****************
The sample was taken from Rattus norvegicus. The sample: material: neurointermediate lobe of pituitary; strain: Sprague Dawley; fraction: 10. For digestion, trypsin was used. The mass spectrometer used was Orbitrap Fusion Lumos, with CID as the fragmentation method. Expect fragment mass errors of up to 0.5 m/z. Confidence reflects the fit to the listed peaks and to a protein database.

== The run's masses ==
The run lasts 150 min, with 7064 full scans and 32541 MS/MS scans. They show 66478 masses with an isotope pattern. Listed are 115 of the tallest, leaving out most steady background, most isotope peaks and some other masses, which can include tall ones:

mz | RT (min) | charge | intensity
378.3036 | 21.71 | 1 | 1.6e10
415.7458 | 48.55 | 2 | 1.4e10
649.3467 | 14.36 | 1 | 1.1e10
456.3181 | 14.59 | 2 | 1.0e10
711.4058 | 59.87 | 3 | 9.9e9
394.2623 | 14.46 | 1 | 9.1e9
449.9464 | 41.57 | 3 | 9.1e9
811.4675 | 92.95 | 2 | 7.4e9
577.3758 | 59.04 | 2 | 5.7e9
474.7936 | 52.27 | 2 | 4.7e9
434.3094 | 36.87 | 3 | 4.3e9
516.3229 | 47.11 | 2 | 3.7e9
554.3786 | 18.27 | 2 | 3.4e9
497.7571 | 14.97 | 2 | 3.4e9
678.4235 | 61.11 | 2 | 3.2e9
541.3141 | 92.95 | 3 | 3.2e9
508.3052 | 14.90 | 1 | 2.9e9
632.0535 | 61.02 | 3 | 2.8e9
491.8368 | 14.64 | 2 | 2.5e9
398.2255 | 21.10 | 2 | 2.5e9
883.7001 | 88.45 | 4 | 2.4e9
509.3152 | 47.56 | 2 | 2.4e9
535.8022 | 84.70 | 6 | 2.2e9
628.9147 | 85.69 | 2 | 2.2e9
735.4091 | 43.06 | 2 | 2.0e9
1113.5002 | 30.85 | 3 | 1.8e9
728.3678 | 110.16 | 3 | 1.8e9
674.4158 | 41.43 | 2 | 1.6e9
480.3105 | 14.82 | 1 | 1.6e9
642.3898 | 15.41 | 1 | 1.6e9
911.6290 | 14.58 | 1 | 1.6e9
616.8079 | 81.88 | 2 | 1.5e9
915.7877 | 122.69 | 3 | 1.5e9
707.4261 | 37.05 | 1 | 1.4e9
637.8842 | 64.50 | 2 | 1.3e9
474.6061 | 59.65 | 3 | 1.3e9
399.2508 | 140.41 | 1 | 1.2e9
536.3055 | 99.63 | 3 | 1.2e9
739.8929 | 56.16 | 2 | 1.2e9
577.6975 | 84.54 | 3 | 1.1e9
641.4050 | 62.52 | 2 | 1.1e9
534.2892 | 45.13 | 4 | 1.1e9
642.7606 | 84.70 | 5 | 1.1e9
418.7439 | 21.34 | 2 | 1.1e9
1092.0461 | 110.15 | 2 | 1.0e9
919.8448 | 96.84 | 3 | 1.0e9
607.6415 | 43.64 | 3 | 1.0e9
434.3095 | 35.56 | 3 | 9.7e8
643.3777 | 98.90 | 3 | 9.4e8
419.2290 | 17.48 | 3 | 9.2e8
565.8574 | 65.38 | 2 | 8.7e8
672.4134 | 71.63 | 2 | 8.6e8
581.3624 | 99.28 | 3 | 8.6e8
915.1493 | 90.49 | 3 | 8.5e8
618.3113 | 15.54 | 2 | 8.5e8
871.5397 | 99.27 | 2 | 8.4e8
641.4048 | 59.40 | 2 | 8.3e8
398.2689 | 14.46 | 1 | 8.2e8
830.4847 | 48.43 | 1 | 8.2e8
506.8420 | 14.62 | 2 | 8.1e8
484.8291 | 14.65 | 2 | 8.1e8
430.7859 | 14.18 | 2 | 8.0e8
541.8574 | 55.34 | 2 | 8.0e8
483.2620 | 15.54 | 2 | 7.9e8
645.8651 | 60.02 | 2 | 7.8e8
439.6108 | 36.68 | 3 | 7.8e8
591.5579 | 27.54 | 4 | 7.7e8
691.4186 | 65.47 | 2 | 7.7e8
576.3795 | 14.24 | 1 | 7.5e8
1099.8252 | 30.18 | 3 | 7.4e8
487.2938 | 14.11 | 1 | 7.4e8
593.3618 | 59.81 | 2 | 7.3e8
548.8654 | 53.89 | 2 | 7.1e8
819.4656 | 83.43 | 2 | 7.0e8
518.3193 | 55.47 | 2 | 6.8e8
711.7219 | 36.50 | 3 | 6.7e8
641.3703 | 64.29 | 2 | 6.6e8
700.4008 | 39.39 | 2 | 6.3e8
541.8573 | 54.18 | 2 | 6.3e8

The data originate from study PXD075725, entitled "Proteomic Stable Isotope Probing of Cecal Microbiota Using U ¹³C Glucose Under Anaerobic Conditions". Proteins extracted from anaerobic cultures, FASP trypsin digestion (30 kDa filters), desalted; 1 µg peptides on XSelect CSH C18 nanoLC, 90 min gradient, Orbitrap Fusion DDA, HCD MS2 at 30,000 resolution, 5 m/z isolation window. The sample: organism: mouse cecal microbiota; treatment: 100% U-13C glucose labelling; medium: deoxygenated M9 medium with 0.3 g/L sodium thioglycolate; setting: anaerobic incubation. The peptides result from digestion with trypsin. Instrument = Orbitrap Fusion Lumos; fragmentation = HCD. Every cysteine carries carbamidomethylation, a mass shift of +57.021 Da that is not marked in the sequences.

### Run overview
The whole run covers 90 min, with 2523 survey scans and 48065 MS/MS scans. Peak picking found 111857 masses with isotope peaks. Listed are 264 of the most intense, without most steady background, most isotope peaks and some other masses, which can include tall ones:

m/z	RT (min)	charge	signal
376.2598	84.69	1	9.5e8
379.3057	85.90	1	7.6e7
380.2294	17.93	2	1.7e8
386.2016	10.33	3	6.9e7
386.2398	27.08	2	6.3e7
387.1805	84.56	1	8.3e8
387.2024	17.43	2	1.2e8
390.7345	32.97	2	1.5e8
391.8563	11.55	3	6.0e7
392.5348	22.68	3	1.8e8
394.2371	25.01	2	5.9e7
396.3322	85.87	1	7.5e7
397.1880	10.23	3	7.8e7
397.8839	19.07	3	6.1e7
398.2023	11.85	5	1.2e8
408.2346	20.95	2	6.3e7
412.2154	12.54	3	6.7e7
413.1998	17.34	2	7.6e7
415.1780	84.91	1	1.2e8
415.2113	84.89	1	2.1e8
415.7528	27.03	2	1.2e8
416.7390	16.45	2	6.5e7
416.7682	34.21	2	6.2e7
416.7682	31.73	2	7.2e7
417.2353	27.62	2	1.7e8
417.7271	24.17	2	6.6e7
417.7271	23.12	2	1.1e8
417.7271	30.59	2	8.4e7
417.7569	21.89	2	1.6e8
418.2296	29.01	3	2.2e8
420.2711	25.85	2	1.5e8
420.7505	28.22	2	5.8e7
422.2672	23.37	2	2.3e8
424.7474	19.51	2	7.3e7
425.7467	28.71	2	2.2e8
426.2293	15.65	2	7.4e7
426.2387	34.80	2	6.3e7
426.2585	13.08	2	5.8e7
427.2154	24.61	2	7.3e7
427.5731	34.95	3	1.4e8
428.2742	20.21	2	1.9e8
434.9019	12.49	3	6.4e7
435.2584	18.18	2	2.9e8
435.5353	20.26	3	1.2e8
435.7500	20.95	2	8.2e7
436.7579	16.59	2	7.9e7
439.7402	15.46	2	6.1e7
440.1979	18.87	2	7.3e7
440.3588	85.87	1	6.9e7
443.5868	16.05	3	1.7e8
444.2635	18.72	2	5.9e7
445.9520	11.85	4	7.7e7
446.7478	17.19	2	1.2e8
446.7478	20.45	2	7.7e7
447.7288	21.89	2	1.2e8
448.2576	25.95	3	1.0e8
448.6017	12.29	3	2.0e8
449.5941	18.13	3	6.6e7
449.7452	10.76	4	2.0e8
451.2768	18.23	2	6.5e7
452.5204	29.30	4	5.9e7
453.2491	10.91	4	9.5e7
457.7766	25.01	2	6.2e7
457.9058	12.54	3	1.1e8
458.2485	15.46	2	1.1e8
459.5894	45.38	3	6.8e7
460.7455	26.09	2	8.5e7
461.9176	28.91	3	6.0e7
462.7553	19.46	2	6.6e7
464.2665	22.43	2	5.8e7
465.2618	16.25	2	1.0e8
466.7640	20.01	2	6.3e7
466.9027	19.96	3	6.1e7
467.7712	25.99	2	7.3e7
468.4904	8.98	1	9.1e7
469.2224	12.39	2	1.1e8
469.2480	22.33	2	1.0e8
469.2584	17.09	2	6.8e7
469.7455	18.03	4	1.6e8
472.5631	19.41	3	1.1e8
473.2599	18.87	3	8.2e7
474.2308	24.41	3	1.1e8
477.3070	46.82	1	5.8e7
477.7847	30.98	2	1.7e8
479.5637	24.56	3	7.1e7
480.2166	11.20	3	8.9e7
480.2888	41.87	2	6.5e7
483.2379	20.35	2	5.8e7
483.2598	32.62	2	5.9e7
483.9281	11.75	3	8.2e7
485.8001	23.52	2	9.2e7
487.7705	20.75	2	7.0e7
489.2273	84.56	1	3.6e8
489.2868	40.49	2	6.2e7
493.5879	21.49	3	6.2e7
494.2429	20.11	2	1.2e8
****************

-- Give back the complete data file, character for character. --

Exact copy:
The sample was taken from Rattus norvegicus. The sample: material: neurointermediate lobe of pituitary; strain: Sprague Dawley; fraction: 10. For digestion, trypsin was used. The mass spectrometer used was Orbitrap Fusion Lumos, with CID as the fragmentation method. Expect fragment mass errors of up to 0.5 m/z. Confidence reflects the fit to the listed peaks and to a protein database.

== The run's masses ==
The run lasts 150 min, with 7064 full scans and 32541 MS/MS scans. They show 66478 masses with an isotope pattern. Listed are 115 of the tallest, leaving out most steady background, most isotope peaks and some other masses, which can include tall ones:

mz | RT (min) | charge | intensity
378.3036 | 21.71 | 1 | 1.6e10
415.7458 | 48.55 | 2 | 1.4e10
649.3467 | 14.36 | 1 | 1.1e10
456.3181 | 14.59 | 2 | 1.0e10
711.4058 | 59.87 | 3 | 9.9e9
394.2623 | 14.46 | 1 | 9.1e9
449.9464 | 41.57 | 3 | 9.1e9
811.4675 | 92.95 | 2 | 7.4e9
577.3758 | 59.04 | 2 | 5.7e9
474.7936 | 52.27 | 2 | 4.7e9
434.3094 | 36.87 | 3 | 4.3e9
516.3229 | 47.11 | 2 | 3.7e9
554.3786 | 18.27 | 2 | 3.4e9
497.7571 | 14.97 | 2 | 3.4e9
678.4235 | 61.11 | 2 | 3.2e9
541.3141 | 92.95 | 3 | 3.2e9
508.3052 | 14.90 | 1 | 2.9e9
632.0535 | 61.02 | 3 | 2.8e9
491.8368 | 14.64 | 2 | 2.5e9
398.2255 | 21.10 | 2 | 2.5e9
883.7001 | 88.45 | 4 | 2.4e9
509.3152 | 47.56 | 2 | 2.4e9
535.8022 | 84.70 | 6 | 2.2e9
628.9147 | 85.69 | 2 | 2.2e9
735.4091 | 43.06 | 2 | 2.0e9
1113.5002 | 30.85 | 3 | 1.8e9
728.3678 | 110.16 | 3 | 1.8e9
674.4158 | 41.43 | 2 | 1.6e9
480.3105 | 14.82 | 1 | 1.6e9
642.3898 | 15.41 | 1 | 1.6e9
911.6290 | 14.58 | 1 | 1.6e9
616.8079 | 81.88 | 2 | 1.5e9
915.7877 | 122.69 | 3 | 1.5e9
707.4261 | 37.05 | 1 | 1.4e9
637.8842 | 64.50 | 2 | 1.3e9
474.6061 | 59.65 | 3 | 1.3e9
399.2508 | 140.41 | 1 | 1.2e9
536.3055 | 99.63 | 3 | 1.2e9
739.8929 | 56.16 | 2 | 1.2e9
577.6975 | 84.54 | 3 | 1.1e9
641.4050 | 62.52 | 2 | 1.1e9
534.2892 | 45.13 | 4 | 1.1e9
642.7606 | 84.70 | 5 | 1.1e9
418.7439 | 21.34 | 2 | 1.1e9
1092.0461 | 110.15 | 2 | 1.0e9
919.8448 | 96.84 | 3 | 1.0e9
607.6415 | 43.64 | 3 | 1.0e9
434.3095 | 35.56 | 3 | 9.7e8
643.3777 | 98.90 | 3 | 9.4e8
419.2290 | 17.48 | 3 | 9.2e8
565.8574 | 65.38 | 2 | 8.7e8
672.4134 | 71.63 | 2 | 8.6e8
581.3624 | 99.28 | 3 | 8.6e8
915.1493 | 90.49 | 3 | 8.5e8
618.3113 | 15.54 | 2 | 8.5e8
871.5397 | 99.27 | 2 | 8.4e8
641.4048 | 59.40 | 2 | 8.3e8
398.2689 | 14.46 | 1 | 8.2e8
830.4847 | 48.43 | 1 | 8.2e8
506.8420 | 14.62 | 2 | 8.1e8
484.8291 | 14.65 | 2 | 8.1e8
430.7859 | 14.18 | 2 | 8.0e8
541.8574 | 55.34 | 2 | 8.0e8
483.2620 | 15.54 | 2 | 7.9e8
645.8651 | 60.02 | 2 | 7.8e8
439.6108 | 36.68 | 3 | 7.8e8
591.5579 | 27.54 | 4 | 7.7e8
691.4186 | 65.47 | 2 | 7.7e8
576.3795 | 14.24 | 1 | 7.5e8
1099.8252 | 30.18 | 3 | 7.4e8
487.2938 | 14.11 | 1 | 7.4e8
593.3618 | 59.81 | 2 | 7.3e8
548.8654 | 53.89 | 2 | 7.1e8
819.4656 | 83.43 | 2 | 7.0e8
518.3193 | 55.47 | 2 | 6.8e8
711.7219 | 36.50 | 3 | 6.7e8
641.3703 | 64.29 | 2 | 6.6e8
700.4008 | 39.39 | 2 | 6.3e8
541.8573 | 54.18 | 2 | 6.3e8

The data originate from study PXD075725, entitled "Proteomic Stable Isotope Probing of Cecal Microbiota Using U ¹³C Glucose Under Anaerobic Conditions". Proteins extracted from anaerobic cultures, FASP trypsin digestion (30 kDa filters), desalted; 1 µg peptides on XSelect CSH C18 nanoLC, 90 min gradient, Orbitrap Fusion DDA, HCD MS2 at 30,000 resolution, 5 m/z isolation window. The sample: organism: mouse cecal microbiota; treatment: 100% U-13C glucose labelling; medium: deoxygenated M9 medium with 0.3 g/L sodium thioglycolate; setting: anaerobic incubation. The peptides result from digestion with trypsin. Instrument = Orbitrap Fusion Lumos; fragmentation = HCD. Every cysteine carries carbamidomethylation, a mass shift of +57.021 Da that is not marked in the sequences.

### Run overview
The whole run covers 90 min, with 2523 survey scans and 48065 MS/MS scans. Peak picking found 111857 masses with isotope peaks. Listed are 264 of the most intense, without most steady background, most isotope peaks and some other masses, which can include tall ones:

m/z	RT (min)	charge	signal
376.2598	84.69	1	9.5e8
379.3057	85.90	1	7.6e7
380.2294	17.93	2	1.7e8
386.2016	10.33	3	6.9e7
386.2398	27.08	2	6.3e7
387.1805	84.56	1	8.3e8
387.2024	17.43	2	1.2e8
390.7345	32.97	2	1.5e8
391.8563	11.55	3	6.0e7
392.5348	22.68	3	1.8e8
394.2371	25.01	2	5.9e7
396.3322	85.87	1	7.5e7
397.1880	10.23	3	7.8e7
397.8839	19.07	3	6.1e7
398.2023	11.85	5	1.2e8
408.2346	20.95	2	6.3e7
412.2154	12.54	3	6.7e7
413.1998	17.34	2	7.6e7
415.1780	84.91	1	1.2e8
415.2113	84.89	1	2.1e8
415.7528	27.03	2	1.2e8
416.7390	16.45	2	6.5e7
416.7682	34.21	2	6.2e7
416.7682	31.73	2	7.2e7
417.2353	27.62	2	1.7e8
417.7271	24.17	2	6.6e7
417.7271	23.12	2	1.1e8
417.7271	30.59	2	8.4e7
417.7569	21.89	2	1.6e8
418.2296	29.01	3	2.2e8
420.2711	25.85	2	1.5e8
420.7505	28.22	2	5.8e7
422.2672	23.37	2	2.3e8
424.7474	19.51	2	7.3e7
425.7467	28.71	2	2.2e8
426.2293	15.65	2	7.4e7
426.2387	34.80	2	6.3e7
426.2585	13.08	2	5.8e7
427.2154	24.61	2	7.3e7
427.5731	34.95	3	1.4e8
428.2742	20.21	2	1.9e8
434.9019	12.49	3	6.4e7
435.2584	18.18	2	2.9e8
435.5353	20.26	3	1.2e8
435.7500	20.95	2	8.2e7
436.7579	16.59	2	7.9e7
439.7402	15.46	2	6.1e7
440.1979	18.87	2	7.3e7
440.3588	85.87	1	6.9e7
443.5868	16.05	3	1.7e8
444.2635	18.72	2	5.9e7
445.9520	11.85	4	7.7e7
446.7478	17.19	2	1.2e8
446.7478	20.45	2	7.7e7
447.7288	21.89	2	1.2e8
448.2576	25.95	3	1.0e8
448.6017	12.29	3	2.0e8
449.5941	18.13	3	6.6e7
449.7452	10.76	4	2.0e8
451.2768	18.23	2	6.5e7
452.5204	29.30	4	5.9e7
453.2491	10.91	4	9.5e7
457.7766	25.01	2	6.2e7
457.9058	12.54	3	1.1e8
458.2485	15.46	2	1.1e8
459.5894	45.38	3	6.8e7
460.7455	26.09	2	8.5e7
461.9176	28.91	3	6.0e7
462.7553	19.46	2	6.6e7
464.2665	22.43	2	5.8e7
465.2618	16.25	2	1.0e8
466.7640	20.01	2	6.3e7
466.9027	19.96	3	6.1e7
467.7712	25.99	2	7.3e7
468.4904	8.98	1	9.1e7
469.2224	12.39	2	1.1e8
469.2480	22.33	2	1.0e8
469.2584	17.09	2	6.8e7
469.7455	18.03	4	1.6e8
472.5631	19.41	3	1.1e8
473.2599	18.87	3	8.2e7
474.2308	24.41	3	1.1e8
477.3070	46.82	1	5.8e7
477.7847	30.98	2	1.7e8
479.5637	24.56	3	7.1e7
480.2166	11.20	3	8.9e7
480.2888	41.87	2	6.5e7
483.2379	20.35	2	5.8e7
483.2598	32.62	2	5.9e7
483.9281	11.75	3	8.2e7
485.8001	23.52	2	9.2e7
487.7705	20.75	2	7.0e7
489.2273	84.56	1	3.6e8
489.2868	40.49	2	6.2e7
493.5879	21.49	3	6.2e7
494.2429	20.11	2	1.2e8